The computer also calculates a digital number K2 which is proportional to a peak current according to Equation 8. K2 is output from the computer and applied to DAC (36). DAC (36) produces Ip2, which is a reference voltage proportional to the desired peak current, according to Equation 8. Ip2 is input as a reference voltage to circuit (34) which is a current ramp generating circuit. Circuit (34) outputs current I2 which is in the form of a ramp or triangle wave with a peak current according to Equation 8.

Average Power Calculated by Computer, Applied to Multiplying DAC

Another variation is to use multiplying DAC's instead of discreet DAC's and multiplying circuits. In this case, the multiplying circuit is contained within the multiplying DAC itself. Circuits that generate ramps where the peak is a function of a reference voltage are well understood in the industry and are standard circuits for machines that use a raster. In FIG. 12, a saw-tooth wave form is generated by such a circuit, represented by circuit (30). This saw-tooth is output as ramping voltage VR. VR is the other input to the multiplying DAC. An example if this is shown in FIG. 12.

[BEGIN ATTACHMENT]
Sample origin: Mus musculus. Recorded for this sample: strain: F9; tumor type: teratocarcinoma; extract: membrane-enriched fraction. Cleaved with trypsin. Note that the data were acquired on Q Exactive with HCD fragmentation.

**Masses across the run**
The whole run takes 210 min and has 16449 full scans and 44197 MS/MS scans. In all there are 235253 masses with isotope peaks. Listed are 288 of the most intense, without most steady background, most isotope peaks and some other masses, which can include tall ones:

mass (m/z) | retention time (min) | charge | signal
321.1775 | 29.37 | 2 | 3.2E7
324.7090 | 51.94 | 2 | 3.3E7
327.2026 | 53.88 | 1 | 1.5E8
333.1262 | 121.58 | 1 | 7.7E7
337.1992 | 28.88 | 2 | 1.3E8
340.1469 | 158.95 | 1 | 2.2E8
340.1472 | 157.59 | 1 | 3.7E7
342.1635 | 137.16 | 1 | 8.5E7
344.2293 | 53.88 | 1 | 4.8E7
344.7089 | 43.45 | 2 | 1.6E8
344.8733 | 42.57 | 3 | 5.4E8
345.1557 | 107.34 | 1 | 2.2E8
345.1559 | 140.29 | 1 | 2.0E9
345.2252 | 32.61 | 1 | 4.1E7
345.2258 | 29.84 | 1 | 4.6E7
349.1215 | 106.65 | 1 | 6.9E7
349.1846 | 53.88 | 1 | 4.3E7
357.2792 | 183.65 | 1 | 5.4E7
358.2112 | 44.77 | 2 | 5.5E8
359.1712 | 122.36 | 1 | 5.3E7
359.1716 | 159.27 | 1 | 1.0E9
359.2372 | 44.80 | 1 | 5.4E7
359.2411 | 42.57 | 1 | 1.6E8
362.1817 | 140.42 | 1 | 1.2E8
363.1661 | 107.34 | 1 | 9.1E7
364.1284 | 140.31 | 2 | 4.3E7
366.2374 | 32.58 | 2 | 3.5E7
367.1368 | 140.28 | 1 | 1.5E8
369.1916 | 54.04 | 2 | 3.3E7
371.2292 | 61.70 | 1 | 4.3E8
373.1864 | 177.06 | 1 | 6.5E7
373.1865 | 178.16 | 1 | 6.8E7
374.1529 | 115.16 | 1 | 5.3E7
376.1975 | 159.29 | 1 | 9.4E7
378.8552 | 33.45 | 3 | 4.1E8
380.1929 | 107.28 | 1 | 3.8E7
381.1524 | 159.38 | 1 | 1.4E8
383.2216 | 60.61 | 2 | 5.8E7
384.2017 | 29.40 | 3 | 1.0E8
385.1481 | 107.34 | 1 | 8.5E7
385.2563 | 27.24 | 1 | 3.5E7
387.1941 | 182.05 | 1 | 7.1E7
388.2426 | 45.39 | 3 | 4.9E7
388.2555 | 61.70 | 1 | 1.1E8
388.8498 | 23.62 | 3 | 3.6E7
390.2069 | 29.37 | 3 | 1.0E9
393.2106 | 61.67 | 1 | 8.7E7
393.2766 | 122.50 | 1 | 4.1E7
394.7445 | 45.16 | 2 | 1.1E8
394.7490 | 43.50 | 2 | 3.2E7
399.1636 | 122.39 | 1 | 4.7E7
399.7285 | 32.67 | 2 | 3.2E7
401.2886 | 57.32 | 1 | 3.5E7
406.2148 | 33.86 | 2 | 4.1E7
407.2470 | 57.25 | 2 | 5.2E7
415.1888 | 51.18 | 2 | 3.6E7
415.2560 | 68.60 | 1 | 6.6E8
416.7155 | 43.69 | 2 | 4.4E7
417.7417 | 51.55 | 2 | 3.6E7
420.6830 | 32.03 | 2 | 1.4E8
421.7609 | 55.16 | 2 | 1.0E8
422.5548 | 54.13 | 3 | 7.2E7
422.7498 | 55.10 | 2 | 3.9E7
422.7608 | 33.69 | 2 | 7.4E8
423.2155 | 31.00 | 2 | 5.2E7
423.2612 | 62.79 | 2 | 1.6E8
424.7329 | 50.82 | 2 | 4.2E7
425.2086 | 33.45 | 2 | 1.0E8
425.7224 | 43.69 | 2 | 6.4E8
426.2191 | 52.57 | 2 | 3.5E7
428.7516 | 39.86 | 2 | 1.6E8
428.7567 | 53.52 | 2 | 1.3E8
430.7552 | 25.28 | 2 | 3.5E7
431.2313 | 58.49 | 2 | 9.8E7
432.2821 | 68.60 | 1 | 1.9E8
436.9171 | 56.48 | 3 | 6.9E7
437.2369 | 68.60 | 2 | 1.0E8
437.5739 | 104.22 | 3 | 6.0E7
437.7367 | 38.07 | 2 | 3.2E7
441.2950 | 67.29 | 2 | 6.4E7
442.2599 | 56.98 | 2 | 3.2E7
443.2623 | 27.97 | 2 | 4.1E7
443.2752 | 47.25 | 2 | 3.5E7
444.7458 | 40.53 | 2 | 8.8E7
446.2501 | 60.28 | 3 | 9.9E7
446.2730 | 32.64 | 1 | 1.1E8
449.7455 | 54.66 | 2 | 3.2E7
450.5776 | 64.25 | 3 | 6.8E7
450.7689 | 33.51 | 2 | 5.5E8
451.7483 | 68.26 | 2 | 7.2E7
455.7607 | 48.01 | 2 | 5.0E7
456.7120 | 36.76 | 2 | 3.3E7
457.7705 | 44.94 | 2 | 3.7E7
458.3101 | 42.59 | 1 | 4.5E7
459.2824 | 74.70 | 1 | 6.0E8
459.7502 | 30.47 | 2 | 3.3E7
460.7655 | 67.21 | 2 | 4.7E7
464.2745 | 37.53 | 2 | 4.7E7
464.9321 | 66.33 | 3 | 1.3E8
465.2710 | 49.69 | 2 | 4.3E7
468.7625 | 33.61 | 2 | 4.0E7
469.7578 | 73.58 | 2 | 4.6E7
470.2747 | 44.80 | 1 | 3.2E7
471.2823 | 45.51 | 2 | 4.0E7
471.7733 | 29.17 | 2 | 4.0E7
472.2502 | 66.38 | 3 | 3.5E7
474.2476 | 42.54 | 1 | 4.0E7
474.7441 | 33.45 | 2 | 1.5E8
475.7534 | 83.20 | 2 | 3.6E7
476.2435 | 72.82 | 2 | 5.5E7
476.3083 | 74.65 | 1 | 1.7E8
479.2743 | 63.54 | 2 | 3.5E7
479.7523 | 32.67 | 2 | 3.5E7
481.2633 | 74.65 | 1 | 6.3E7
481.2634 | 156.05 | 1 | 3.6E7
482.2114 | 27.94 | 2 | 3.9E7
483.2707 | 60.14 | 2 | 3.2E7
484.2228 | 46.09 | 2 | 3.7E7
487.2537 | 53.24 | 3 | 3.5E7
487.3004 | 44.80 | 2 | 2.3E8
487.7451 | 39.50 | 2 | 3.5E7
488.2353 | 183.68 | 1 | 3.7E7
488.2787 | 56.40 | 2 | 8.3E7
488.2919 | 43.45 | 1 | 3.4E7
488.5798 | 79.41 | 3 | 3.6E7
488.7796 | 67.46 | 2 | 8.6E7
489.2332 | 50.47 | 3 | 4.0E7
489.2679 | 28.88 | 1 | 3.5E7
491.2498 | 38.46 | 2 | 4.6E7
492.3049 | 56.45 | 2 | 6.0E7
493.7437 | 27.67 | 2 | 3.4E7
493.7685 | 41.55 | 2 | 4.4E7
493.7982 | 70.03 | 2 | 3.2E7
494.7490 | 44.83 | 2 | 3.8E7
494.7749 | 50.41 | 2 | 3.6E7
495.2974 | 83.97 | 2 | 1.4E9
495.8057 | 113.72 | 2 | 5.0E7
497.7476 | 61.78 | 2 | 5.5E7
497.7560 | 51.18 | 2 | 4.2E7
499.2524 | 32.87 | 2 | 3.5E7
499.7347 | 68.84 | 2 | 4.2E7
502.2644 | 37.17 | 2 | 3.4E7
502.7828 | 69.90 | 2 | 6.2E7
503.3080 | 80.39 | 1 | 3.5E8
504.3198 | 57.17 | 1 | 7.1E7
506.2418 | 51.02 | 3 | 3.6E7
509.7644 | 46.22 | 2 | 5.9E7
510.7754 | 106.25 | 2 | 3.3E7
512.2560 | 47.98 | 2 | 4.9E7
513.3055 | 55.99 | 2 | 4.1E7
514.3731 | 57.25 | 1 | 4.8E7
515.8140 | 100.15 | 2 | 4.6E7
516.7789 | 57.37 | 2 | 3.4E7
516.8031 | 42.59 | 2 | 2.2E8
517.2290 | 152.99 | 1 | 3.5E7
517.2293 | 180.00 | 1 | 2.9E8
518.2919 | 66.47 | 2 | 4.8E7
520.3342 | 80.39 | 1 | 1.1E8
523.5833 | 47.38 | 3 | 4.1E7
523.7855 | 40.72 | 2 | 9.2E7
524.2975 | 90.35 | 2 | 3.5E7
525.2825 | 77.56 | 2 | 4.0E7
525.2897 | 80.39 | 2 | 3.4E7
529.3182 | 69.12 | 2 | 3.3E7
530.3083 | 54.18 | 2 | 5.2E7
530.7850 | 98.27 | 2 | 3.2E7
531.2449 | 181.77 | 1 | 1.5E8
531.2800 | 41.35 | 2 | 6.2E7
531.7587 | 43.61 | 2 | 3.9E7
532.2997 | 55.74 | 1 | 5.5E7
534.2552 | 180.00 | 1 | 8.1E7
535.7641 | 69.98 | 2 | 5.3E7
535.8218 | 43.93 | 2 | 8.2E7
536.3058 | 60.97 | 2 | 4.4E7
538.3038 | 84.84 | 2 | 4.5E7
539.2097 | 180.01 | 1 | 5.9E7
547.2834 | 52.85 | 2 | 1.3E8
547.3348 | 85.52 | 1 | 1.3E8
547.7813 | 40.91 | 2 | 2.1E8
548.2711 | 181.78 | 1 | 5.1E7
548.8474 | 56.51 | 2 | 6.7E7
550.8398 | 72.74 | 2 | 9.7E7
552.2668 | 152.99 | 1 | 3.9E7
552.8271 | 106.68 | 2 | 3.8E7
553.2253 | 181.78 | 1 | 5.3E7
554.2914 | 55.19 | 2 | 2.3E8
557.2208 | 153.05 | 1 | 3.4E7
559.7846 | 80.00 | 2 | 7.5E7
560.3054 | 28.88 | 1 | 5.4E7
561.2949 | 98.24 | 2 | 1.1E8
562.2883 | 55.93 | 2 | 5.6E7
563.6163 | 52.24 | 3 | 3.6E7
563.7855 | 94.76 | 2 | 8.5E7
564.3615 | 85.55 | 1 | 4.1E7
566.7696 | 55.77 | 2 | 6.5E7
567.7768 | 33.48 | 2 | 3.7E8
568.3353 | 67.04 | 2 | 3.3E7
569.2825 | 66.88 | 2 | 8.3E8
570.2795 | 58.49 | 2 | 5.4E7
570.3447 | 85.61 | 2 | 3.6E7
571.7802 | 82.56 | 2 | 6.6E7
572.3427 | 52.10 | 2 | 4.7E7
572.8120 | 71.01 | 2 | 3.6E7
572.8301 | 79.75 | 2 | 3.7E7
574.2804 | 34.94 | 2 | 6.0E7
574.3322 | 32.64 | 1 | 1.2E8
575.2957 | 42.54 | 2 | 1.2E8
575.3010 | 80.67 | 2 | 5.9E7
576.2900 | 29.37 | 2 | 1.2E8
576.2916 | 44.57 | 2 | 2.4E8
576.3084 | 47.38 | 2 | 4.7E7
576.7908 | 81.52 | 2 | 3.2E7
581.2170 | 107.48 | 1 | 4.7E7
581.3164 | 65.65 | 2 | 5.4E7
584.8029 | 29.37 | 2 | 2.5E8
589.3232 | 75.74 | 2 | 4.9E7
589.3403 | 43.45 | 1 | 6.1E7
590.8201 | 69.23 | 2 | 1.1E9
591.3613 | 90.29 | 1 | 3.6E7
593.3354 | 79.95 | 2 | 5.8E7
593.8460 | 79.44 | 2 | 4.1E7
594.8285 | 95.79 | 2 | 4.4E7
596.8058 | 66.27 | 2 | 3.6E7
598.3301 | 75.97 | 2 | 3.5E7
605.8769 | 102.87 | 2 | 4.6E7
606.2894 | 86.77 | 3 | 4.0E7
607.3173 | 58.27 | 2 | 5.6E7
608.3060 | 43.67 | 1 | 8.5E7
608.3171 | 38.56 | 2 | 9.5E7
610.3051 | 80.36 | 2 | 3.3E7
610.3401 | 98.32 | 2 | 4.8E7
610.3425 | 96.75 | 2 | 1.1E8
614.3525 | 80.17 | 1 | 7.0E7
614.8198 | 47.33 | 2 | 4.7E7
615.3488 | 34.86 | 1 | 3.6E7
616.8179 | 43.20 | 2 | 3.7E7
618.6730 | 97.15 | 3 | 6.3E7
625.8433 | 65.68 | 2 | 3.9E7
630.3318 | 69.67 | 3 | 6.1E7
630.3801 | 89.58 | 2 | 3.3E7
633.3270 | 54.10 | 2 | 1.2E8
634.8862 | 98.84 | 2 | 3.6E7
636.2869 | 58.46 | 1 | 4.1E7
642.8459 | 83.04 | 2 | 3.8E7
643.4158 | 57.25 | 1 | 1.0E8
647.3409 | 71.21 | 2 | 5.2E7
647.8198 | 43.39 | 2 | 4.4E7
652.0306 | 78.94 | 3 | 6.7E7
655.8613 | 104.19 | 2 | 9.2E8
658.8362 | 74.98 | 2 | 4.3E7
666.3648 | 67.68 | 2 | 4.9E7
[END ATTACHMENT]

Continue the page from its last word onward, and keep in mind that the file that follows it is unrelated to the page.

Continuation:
FIG. 12 shows a block diagram of a digital computer used to output digital numbers to multiplying DAC's. Digital Computer (37) calculates K1, according to Equation 7, and outputs K1 as a digital number. K1 is a digital input to Multiplying DAC (38). Multiplying DAC (38) multiplies the digital value of K1 times VR which is a saw-tooth wave form generated by circuit (30). The output is the desired current I1, according to Equation 7.

Digital Computer (37) calculates K2, according to Equation 8, and outputs K2 as a digital number. K2 is a digital input to Multiplying DAC (39). Multiplying DAC (39) multiplies the digital value of K2 times VR which is a saw-tooth wave form generated by circuit (30). The output is the desired current I2, according to Equation 8.